We're championing fresh food that packs a flavour punch, from salads and vegetable-packed bowls to grains and light desserts.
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It's really important to seal the pastry well to prevent any seepage during cooking, and to trim the pastry soon after cooking. Let the tart cool in the tin before removing it, or it will crack.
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Thyme adds an intriguing savoury note to this burnt-butter tart, and poaching the pears in wine adds a further savoury element. Start this tart a day ahead to rest the pastry, and serve it with a dollop or two of creme fraiche.
I spent my summer on the beautiful sleepy coast of northwest
Tasmania, and despite the fact that we were on the island that
happens to grow some of the best produce in Australia, in the heart
of rich farming country, I had a hard time finding good food. In
fact, I was surprised I couldn't even find a decent loaf of bread.
I searched everywhere for a bakery that might have sourdough, but
the only bread I could locate was soft white sliced or buns.
It seems natural to assume that when you go to the country there'll be good local ingredients available. Unfortunately, in Australia often the opposite is true: in some rural areas we seem to be least connected with good food.
So, ironically, in this picturesque agrarian setting, I spent a week contemplating the sad lack of quality local produce and desperately missing good bread. It highlighted just how much I take for granted living in a city like Melbourne, where we can get excellent produce and great bread from artisan bakeries all over the city.
It's not that I travel with the expectation of finding restaurants in every corner of the nation as fancy or varied as you find in the city, of course. But one good baker, a good store where decent olive oil and fresh produce are available, and a butcher that sells local beef, pork and lamb seem like fundamentals.
At its best, country life can be a celebration of what people are growing from and making of the land they inhabit. How can people find joy and nourishment in their food if there is nothing more than takeaway shops and chains selling processed food that's sugary and over-refined or fried and fatty?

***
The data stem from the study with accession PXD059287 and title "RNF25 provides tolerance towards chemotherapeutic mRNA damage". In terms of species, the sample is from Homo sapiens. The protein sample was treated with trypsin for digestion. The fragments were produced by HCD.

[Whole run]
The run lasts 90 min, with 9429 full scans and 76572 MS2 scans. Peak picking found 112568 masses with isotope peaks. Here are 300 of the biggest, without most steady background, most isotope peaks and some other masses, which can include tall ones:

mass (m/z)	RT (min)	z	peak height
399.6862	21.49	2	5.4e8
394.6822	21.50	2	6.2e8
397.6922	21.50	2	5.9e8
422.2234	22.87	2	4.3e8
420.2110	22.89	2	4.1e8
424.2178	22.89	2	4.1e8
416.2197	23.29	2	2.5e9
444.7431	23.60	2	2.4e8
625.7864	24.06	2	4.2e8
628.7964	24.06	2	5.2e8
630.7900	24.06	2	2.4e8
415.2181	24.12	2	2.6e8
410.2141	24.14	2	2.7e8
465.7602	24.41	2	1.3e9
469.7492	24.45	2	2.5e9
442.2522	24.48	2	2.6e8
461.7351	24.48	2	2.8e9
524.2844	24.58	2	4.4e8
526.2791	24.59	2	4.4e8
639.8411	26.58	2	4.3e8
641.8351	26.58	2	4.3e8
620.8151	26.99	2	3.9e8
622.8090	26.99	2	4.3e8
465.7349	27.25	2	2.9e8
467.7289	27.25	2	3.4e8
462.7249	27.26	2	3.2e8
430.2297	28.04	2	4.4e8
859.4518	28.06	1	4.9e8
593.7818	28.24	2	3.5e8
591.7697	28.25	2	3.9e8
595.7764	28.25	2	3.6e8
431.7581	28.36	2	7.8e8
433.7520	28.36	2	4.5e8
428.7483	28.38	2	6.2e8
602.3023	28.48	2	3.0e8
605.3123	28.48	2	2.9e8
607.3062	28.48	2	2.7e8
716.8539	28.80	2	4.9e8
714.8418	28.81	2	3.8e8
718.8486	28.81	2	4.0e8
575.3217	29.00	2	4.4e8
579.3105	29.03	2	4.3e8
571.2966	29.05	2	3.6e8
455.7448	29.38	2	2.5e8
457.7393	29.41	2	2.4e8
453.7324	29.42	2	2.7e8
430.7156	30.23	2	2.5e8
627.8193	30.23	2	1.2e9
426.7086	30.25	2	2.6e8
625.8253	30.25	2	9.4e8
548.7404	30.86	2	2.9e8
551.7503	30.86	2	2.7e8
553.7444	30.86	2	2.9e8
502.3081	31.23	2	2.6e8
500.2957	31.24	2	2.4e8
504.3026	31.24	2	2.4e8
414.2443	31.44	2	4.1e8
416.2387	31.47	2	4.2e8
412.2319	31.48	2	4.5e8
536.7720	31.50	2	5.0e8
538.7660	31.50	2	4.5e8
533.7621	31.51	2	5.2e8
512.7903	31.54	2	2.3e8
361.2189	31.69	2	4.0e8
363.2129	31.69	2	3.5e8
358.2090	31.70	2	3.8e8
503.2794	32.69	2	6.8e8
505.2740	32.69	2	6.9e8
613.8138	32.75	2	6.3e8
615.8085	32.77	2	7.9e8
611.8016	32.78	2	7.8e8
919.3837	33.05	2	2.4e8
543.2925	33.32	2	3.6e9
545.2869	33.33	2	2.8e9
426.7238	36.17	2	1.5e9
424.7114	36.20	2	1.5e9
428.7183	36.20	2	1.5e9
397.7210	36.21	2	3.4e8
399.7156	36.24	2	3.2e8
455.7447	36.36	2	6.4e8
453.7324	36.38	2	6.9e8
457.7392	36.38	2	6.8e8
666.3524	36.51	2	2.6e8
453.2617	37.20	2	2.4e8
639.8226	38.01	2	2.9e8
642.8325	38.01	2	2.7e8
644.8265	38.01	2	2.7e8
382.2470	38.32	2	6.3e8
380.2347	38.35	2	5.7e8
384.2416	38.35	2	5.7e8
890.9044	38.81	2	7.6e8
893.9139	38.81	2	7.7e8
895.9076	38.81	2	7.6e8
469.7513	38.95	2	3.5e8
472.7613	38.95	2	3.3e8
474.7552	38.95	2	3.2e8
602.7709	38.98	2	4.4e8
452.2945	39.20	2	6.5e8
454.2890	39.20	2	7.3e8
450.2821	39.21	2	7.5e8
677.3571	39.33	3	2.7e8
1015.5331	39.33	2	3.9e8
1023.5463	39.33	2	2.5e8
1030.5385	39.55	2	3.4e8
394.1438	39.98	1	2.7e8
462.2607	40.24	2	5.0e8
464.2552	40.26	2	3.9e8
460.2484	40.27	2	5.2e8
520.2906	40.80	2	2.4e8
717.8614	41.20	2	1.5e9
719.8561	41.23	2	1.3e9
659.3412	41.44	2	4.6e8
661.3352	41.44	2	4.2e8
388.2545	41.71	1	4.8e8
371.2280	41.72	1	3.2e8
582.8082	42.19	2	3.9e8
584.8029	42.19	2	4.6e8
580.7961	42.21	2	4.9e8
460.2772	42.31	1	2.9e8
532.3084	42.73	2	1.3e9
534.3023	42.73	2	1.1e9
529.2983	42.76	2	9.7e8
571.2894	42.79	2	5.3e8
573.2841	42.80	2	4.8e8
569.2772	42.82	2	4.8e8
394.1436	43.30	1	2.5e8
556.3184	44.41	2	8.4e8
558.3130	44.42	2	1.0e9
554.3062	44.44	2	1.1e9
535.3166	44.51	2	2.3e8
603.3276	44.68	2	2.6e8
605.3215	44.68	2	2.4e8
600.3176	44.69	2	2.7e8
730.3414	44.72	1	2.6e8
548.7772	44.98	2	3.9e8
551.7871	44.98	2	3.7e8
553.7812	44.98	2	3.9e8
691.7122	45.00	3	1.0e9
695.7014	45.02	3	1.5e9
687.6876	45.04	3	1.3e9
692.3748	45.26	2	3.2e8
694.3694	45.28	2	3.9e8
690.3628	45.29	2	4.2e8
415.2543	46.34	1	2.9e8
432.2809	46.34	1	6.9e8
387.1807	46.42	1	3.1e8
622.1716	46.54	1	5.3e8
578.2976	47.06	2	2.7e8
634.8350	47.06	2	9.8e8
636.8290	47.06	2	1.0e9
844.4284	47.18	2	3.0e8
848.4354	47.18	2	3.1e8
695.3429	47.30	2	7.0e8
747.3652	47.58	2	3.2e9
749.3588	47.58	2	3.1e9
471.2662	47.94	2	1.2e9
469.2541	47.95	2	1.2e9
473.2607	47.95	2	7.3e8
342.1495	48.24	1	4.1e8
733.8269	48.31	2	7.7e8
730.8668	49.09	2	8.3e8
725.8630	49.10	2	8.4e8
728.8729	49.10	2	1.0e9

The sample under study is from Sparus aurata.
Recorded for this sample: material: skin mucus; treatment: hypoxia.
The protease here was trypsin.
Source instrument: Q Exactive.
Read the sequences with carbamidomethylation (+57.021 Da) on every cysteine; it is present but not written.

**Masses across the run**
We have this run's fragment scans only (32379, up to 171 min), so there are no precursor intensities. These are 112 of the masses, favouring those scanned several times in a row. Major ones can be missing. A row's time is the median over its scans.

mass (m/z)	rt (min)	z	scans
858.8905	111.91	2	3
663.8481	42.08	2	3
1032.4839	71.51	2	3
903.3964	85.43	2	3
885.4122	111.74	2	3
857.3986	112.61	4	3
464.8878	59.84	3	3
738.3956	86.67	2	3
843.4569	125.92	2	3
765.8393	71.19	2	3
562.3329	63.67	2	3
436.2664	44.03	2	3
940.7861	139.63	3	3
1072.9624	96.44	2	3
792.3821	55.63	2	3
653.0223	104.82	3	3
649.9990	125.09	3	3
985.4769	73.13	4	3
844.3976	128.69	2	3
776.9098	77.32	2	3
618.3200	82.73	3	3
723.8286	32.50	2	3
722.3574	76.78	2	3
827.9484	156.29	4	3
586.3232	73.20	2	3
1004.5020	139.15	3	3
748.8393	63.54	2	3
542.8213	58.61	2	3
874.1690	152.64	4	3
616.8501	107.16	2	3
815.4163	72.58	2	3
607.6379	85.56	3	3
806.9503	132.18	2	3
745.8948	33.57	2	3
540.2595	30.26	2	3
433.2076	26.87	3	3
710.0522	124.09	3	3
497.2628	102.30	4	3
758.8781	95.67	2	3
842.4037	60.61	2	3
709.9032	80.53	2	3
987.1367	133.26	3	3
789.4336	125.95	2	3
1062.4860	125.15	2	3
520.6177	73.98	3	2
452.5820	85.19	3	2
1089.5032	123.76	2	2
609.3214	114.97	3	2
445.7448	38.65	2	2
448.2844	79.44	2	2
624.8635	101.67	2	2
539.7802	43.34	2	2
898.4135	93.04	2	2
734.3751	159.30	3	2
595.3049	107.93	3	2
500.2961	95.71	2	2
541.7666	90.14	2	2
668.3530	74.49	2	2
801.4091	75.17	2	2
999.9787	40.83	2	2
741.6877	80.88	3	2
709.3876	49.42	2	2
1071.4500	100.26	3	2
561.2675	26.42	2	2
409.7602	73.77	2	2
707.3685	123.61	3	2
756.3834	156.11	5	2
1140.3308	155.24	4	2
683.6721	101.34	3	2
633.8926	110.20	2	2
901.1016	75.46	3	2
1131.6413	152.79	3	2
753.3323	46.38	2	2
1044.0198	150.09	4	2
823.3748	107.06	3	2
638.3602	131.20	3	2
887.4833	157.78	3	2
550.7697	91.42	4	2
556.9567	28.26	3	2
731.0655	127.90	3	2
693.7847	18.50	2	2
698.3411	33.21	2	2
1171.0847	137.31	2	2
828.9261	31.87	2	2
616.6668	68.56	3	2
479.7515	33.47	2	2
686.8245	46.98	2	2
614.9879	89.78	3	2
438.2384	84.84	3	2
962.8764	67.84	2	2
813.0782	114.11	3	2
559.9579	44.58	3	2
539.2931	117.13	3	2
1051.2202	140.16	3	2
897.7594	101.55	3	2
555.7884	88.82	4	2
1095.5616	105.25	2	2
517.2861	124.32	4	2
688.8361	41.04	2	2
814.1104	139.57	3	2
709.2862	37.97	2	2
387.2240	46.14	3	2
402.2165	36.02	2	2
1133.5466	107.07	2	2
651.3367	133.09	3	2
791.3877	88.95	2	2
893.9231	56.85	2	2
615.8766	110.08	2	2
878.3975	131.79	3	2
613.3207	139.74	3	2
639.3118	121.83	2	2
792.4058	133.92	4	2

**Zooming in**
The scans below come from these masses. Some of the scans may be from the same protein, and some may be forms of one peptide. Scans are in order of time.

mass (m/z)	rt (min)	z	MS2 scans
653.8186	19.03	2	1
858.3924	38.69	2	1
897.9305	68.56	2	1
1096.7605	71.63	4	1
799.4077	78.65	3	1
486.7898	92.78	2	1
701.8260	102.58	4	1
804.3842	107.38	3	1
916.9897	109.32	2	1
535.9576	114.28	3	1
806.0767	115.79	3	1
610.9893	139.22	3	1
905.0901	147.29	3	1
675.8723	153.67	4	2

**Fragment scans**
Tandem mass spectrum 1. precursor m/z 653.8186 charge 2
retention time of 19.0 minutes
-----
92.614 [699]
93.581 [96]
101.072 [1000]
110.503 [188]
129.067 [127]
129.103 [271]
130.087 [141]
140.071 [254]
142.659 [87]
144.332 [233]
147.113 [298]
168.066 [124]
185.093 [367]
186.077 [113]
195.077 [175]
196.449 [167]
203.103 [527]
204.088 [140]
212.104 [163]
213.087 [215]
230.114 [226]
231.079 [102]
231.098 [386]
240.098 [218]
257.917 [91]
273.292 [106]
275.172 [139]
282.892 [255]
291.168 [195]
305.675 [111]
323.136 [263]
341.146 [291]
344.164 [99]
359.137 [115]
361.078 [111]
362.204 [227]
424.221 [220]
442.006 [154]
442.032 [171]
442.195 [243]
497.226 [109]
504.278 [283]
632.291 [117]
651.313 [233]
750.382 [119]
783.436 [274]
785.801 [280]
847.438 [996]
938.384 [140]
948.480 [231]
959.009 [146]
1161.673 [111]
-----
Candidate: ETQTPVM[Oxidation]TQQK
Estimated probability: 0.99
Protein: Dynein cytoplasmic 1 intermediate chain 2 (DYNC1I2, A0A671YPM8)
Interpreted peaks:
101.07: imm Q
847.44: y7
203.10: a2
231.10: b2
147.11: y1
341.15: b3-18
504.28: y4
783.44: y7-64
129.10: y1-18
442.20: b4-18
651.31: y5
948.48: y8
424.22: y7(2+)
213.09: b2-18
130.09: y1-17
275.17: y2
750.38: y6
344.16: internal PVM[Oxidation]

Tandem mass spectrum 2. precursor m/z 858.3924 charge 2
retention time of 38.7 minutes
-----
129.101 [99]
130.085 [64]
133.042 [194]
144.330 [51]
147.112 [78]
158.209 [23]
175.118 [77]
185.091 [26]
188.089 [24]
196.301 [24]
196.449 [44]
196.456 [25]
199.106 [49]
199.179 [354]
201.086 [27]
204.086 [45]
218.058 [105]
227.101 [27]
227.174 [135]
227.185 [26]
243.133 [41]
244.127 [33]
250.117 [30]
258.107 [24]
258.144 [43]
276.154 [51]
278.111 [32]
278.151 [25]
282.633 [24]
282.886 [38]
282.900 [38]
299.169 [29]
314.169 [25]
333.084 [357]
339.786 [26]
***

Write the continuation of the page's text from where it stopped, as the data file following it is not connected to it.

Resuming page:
But back to my bread. It wasn't just sourdough toast and jam for breakfast I was missing, it was beautiful bread with my lunch that I couldn't go without. A favourite afternoon snack of grilled ciabatta drowned in extra-virgin olive oil. The crisp baguette smeared with French butter to have while I prepare dinner. Good bread is an intrinsic part of our daily life, and it's a wonderful ingredient in the kitchen too. A creamy celeriac soup or a braise of beef with onions and red wine are twice as good with well-made bread to mop them up. Buttery fried croûtons make salads into meals, adding texture as well as flavour. Think of a smoked trout salad with watercress, fennel, croûtons and crème fraîche for example. One of my favourite simple pasta dishes is spaghetti with fried crumbs: breadcrumbs fried in extra-virgin olive oil, garlic and anchovies, with a little chopped parsley - delicious with grated pecorino.
Homemade breadcrumbs are a world apart from anything shop-bought. A humble schnitzel can be elevated to something to savour with the simple addition of sourdough crumbs, parmesan and sage. I sometimes serve as an entrée steamed mussels that have been topped with crumbs flavoured with garlic, parmesan and parsley, then grilled - they're equally good hot or cold.
Around this time of year while tomatoes are still their best I love to make panzanella, the Italian salad of stale bread with the ripest of tomatoes, basil leaves and lots of fruity extra-virgin olive oil. I like to pair it with fresh buffalo mozzarella or baked ricotta and slices of prosciutto; its success relies on ingredients of the highest quality. I also think the best panzanella is made with day-old ciabatta; fresh bread doesn't have the right texture to carry it and the flavour of sourdough tends to be overpowering. After toasting the torn bread lightly in the oven, I sprinkle it with a little water then combine it with the tomatoes, salt, olive oil and vinegar, allow the lot to sit for 10 minutes, then add a little more oil and vinegar after the bread has soaked up the juices.
I never throw away good bread because it has so many uses. Softened in warm milk with a little browned onion, herbs, egg and parmesan cheese, stale bread makes a wonderful stuffing for roast chicken. Mix it with minced beef and you've got polpette, or meatballs, ready to be baked in the oven with tomato sugo. Stale bread is also excellent cut into crostini. Thinly sliced and drizzled with olive oil then baked to a rich golden brown, it can carry anything from a bit of cheese or a slice of terrine to a rich chicken liver ragù.
And if there are any keen young bakers out there looking for an idyllic lifestyle in one of the most beautiful parts of Australia, north-west Tasmania is surely a great opportunity.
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